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Education today/Steve Patchin

After a challenging 2011, what is in store for education in 2012?

January 3, 2012
The Daily Mining Gazette

2011 was a challenging year for K-12 education. The quality of education each family expects from schools and how it is funded continues to rise in importance to all American in the most recent polls. This in turn has brought it front and center in the political arena, setting the stage for it to be addressed frequently in the 2012 political campaign.

According to the Census Bureau, 22 percent of American school children live in poverty, challenging schools to create a safe and supportive environment where these students can thrive academically. In 2011, Congress failed to rewrite the "No Child Left Behind" law. The Obama administration then allowed states to request waivers that allowed states to opt out of following NCLB requirements. In return, states were required to implement approved school reforms such as teacher evaluation programs.

2011 also saw the end of federal stimulus funds flowing into K-12 schools. Since 2008, more than 294,000 jobs in the education sector have been lost. In Keller, Texas, schools now require families to pay for their child's transportation to school. Nationally, 120 school districts (most of which are rural) have gone to four-day weeks to save on costs. A recent survey of California schools found half of the schools cut or reduced art, drama and music programs.

What lies ahead for 2012? Larry Ferlazzo, an English teacher in California constructed some predictions for 2012. "Corporate School Reform" is the "hot" reform strategy being applied to schools which includes: expansion of charter schools, merit pay for teachers, teacher evaluations using student test scores and elimination of teacher seniority rights. The 2012 prediction is these reforms will continue to be implemented by new charter schools and local/state boards of education.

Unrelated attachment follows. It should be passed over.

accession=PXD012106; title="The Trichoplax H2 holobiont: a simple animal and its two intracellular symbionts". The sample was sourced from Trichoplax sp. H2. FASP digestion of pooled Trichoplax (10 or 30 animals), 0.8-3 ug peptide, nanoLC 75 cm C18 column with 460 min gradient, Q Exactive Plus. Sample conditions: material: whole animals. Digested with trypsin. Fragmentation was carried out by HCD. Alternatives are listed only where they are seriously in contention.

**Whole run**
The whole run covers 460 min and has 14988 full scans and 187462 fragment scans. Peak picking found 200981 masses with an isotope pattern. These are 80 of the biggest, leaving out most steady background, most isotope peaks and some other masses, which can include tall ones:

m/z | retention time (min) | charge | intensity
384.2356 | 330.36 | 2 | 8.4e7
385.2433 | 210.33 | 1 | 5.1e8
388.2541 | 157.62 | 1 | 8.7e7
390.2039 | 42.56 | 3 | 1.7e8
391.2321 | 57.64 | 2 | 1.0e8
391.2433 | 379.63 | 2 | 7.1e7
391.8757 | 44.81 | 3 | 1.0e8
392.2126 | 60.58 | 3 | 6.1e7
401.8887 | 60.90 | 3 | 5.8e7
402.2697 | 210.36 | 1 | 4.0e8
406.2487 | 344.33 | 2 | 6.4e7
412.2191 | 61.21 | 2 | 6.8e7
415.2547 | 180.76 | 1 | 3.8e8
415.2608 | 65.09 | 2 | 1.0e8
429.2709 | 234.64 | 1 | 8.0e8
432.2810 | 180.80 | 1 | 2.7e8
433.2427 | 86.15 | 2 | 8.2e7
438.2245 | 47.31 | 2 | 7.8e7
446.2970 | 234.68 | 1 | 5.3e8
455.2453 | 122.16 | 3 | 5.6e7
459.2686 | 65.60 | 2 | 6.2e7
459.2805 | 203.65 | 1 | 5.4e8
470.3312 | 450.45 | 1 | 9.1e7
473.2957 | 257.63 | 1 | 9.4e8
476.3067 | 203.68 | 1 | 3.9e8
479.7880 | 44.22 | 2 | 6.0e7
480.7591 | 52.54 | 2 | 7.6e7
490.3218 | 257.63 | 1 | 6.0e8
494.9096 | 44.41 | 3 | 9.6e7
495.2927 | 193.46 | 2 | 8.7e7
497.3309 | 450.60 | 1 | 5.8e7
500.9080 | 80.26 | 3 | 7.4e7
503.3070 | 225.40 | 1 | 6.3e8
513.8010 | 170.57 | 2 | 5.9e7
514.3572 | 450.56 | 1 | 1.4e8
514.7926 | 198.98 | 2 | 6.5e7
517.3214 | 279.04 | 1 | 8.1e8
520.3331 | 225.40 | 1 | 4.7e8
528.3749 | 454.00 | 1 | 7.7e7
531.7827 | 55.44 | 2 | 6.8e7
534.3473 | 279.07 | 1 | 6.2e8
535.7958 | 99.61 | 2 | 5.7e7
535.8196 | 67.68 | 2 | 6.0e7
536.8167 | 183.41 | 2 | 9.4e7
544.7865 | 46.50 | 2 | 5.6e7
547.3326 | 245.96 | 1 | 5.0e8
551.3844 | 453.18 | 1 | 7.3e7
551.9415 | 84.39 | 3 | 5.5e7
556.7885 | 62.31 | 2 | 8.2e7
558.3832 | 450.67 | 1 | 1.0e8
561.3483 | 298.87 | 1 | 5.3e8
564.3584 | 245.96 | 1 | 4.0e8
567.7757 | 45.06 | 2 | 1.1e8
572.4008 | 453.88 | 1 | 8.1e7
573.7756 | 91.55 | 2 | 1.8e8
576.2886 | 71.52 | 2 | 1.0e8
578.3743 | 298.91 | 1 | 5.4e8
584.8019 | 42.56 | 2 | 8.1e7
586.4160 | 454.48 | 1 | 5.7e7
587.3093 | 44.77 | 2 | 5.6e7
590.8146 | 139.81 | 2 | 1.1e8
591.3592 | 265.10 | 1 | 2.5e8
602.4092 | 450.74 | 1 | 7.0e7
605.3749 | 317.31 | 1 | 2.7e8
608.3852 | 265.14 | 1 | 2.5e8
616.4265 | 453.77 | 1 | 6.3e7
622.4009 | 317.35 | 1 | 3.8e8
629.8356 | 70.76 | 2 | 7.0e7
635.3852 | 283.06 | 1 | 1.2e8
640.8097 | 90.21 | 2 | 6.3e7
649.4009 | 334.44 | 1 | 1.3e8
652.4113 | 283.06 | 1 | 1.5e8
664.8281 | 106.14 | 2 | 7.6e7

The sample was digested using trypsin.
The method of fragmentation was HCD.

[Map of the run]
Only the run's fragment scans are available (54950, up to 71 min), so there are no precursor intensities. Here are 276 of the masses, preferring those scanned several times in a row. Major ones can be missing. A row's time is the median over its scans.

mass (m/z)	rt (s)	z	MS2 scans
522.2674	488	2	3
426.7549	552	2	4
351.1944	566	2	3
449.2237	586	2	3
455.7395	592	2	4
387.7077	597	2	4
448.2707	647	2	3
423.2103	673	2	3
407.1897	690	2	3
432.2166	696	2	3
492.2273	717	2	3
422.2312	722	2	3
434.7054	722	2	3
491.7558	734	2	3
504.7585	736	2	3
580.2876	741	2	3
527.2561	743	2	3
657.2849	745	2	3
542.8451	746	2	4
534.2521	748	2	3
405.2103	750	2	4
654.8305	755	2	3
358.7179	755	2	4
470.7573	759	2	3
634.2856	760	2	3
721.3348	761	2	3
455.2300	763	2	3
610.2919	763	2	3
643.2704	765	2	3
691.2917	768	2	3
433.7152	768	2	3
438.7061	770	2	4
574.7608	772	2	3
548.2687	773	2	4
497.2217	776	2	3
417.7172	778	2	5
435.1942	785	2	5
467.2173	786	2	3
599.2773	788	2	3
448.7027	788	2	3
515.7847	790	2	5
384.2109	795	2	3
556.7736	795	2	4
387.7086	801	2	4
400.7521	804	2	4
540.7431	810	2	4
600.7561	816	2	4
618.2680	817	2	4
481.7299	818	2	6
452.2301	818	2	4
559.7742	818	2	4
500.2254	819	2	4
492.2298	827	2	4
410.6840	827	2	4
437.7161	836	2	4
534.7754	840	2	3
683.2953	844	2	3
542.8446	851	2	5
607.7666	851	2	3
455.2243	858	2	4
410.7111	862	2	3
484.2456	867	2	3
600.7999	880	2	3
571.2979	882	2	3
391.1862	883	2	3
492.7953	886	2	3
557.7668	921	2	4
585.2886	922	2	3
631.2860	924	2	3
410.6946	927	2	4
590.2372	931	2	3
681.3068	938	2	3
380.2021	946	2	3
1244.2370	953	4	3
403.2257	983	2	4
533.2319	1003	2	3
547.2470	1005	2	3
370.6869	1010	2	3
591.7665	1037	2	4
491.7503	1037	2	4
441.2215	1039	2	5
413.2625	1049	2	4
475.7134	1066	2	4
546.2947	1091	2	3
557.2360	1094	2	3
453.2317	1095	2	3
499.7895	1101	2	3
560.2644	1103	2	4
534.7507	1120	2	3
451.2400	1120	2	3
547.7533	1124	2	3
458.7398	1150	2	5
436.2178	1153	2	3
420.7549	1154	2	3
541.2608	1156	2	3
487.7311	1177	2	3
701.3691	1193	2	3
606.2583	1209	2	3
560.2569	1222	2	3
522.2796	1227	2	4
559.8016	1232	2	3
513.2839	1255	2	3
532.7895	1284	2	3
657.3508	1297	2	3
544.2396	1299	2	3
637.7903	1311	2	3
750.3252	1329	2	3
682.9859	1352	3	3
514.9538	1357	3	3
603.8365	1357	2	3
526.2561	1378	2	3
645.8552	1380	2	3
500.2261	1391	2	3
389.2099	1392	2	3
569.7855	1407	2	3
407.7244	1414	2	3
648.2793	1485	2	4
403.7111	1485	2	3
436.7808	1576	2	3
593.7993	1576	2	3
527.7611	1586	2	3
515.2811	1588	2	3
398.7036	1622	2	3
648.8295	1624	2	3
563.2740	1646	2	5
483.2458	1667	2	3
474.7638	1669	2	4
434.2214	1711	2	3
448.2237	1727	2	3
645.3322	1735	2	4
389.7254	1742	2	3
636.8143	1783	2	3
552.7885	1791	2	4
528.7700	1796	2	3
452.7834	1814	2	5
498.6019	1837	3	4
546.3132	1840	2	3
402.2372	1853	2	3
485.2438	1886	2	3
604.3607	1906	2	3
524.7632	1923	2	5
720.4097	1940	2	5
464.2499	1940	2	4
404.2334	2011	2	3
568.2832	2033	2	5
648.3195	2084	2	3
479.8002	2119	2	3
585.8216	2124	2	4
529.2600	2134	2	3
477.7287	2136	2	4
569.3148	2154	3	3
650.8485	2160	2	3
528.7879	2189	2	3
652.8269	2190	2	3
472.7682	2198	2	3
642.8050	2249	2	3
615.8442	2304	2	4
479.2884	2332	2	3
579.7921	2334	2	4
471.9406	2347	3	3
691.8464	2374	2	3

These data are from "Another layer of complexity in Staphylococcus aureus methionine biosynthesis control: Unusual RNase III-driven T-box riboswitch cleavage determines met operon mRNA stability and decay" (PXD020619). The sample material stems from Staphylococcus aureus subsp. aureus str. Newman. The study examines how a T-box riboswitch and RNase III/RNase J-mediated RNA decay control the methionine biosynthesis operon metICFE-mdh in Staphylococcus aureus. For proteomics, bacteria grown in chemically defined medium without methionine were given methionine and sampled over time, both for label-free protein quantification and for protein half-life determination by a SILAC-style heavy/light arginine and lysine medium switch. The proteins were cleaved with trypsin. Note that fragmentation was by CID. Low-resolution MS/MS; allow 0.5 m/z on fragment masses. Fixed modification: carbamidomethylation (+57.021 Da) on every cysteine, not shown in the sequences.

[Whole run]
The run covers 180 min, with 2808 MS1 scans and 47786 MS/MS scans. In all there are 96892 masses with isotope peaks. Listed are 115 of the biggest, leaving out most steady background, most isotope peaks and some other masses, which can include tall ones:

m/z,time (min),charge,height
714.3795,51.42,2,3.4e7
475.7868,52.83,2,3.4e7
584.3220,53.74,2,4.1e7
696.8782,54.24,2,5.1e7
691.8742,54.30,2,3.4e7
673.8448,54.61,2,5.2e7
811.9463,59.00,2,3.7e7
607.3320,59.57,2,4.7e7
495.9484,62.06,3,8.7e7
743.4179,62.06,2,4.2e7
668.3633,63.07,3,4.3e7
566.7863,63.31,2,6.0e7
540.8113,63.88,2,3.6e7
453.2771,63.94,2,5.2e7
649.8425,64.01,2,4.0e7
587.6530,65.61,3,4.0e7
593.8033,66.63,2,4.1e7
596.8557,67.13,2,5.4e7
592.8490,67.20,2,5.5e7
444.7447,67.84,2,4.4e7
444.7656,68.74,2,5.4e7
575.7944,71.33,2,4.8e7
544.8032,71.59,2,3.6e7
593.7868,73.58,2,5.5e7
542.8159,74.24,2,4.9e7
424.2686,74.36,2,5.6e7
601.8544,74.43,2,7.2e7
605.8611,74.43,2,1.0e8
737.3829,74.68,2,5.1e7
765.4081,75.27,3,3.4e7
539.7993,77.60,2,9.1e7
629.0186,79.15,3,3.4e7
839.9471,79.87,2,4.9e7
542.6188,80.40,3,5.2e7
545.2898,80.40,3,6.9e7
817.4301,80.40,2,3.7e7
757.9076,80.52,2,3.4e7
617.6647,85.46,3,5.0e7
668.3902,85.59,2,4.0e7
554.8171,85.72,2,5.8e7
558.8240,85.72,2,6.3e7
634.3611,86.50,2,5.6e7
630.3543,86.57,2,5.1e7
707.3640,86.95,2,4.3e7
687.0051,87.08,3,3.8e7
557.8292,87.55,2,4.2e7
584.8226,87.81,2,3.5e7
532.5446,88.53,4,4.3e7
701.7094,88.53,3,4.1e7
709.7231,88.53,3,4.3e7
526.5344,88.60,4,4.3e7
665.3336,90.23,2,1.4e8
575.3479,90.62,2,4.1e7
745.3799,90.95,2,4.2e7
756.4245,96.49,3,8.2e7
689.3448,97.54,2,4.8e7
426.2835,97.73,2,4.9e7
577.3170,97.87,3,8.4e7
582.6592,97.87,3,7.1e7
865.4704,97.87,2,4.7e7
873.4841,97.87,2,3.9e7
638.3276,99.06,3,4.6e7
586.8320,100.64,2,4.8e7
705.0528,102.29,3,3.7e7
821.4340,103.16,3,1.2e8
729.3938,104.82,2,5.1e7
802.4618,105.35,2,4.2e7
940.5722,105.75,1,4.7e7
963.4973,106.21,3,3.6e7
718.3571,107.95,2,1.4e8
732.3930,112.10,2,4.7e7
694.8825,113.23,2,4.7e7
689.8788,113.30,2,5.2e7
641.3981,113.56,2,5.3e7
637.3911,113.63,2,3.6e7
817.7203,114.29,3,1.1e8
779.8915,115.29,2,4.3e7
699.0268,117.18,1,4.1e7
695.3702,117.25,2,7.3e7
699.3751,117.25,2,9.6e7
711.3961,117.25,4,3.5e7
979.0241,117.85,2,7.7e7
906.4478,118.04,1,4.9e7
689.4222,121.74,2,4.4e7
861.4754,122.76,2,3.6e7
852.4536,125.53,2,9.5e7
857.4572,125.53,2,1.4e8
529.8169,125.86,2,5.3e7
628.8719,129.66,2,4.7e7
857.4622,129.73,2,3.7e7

Prediction number two: The movement to publish individual teacher performance ratings in newspapers will disappear. The scrutiny that the New York Times faced for publishing these evaluations will discourage other papers from this action. Number three, there will be a surge in implementing the concept of "Social Emotional Learning." SEL is the program that teaches character traits like self control and perseverance. This provides each student tools to address the challenges they will be facing in and out of the classroom.

Prediction number four, there will be a "fall surprise" for the election. NCLB waivers will be granted by the Obama Administration with no 'poison pill' reforms needed for approval. This will energize educators to throw their political might behind the Obama re-election campaign. Number five, there will be a renewed emphasis on Peer Assistance and Review as an evaluation and professional development process. PAR has proven to be effective and efficient, allowing teachers to be treated like the professionals they are. Mr. Ferlazzo also predicts that the recent push for schools to use new technologies as a transformative tool in the classroom will take a back seat to for-profit on-line learning programs.

All indications are pointing toward the idea that K-12 and higher education have hit rock bottom in the area of funding in 2011. The general public is ready to pay to increase the quality of our schools and support our educational leaders. The return they will be expecting for this investment will be increased engagement and academic success of their students. How to measure this success will hopefully be decided in 2012.

Editor's note: Steve Patchin is the director of the Center for Pre-College Outreach at Michigan Technological University.

 
 

 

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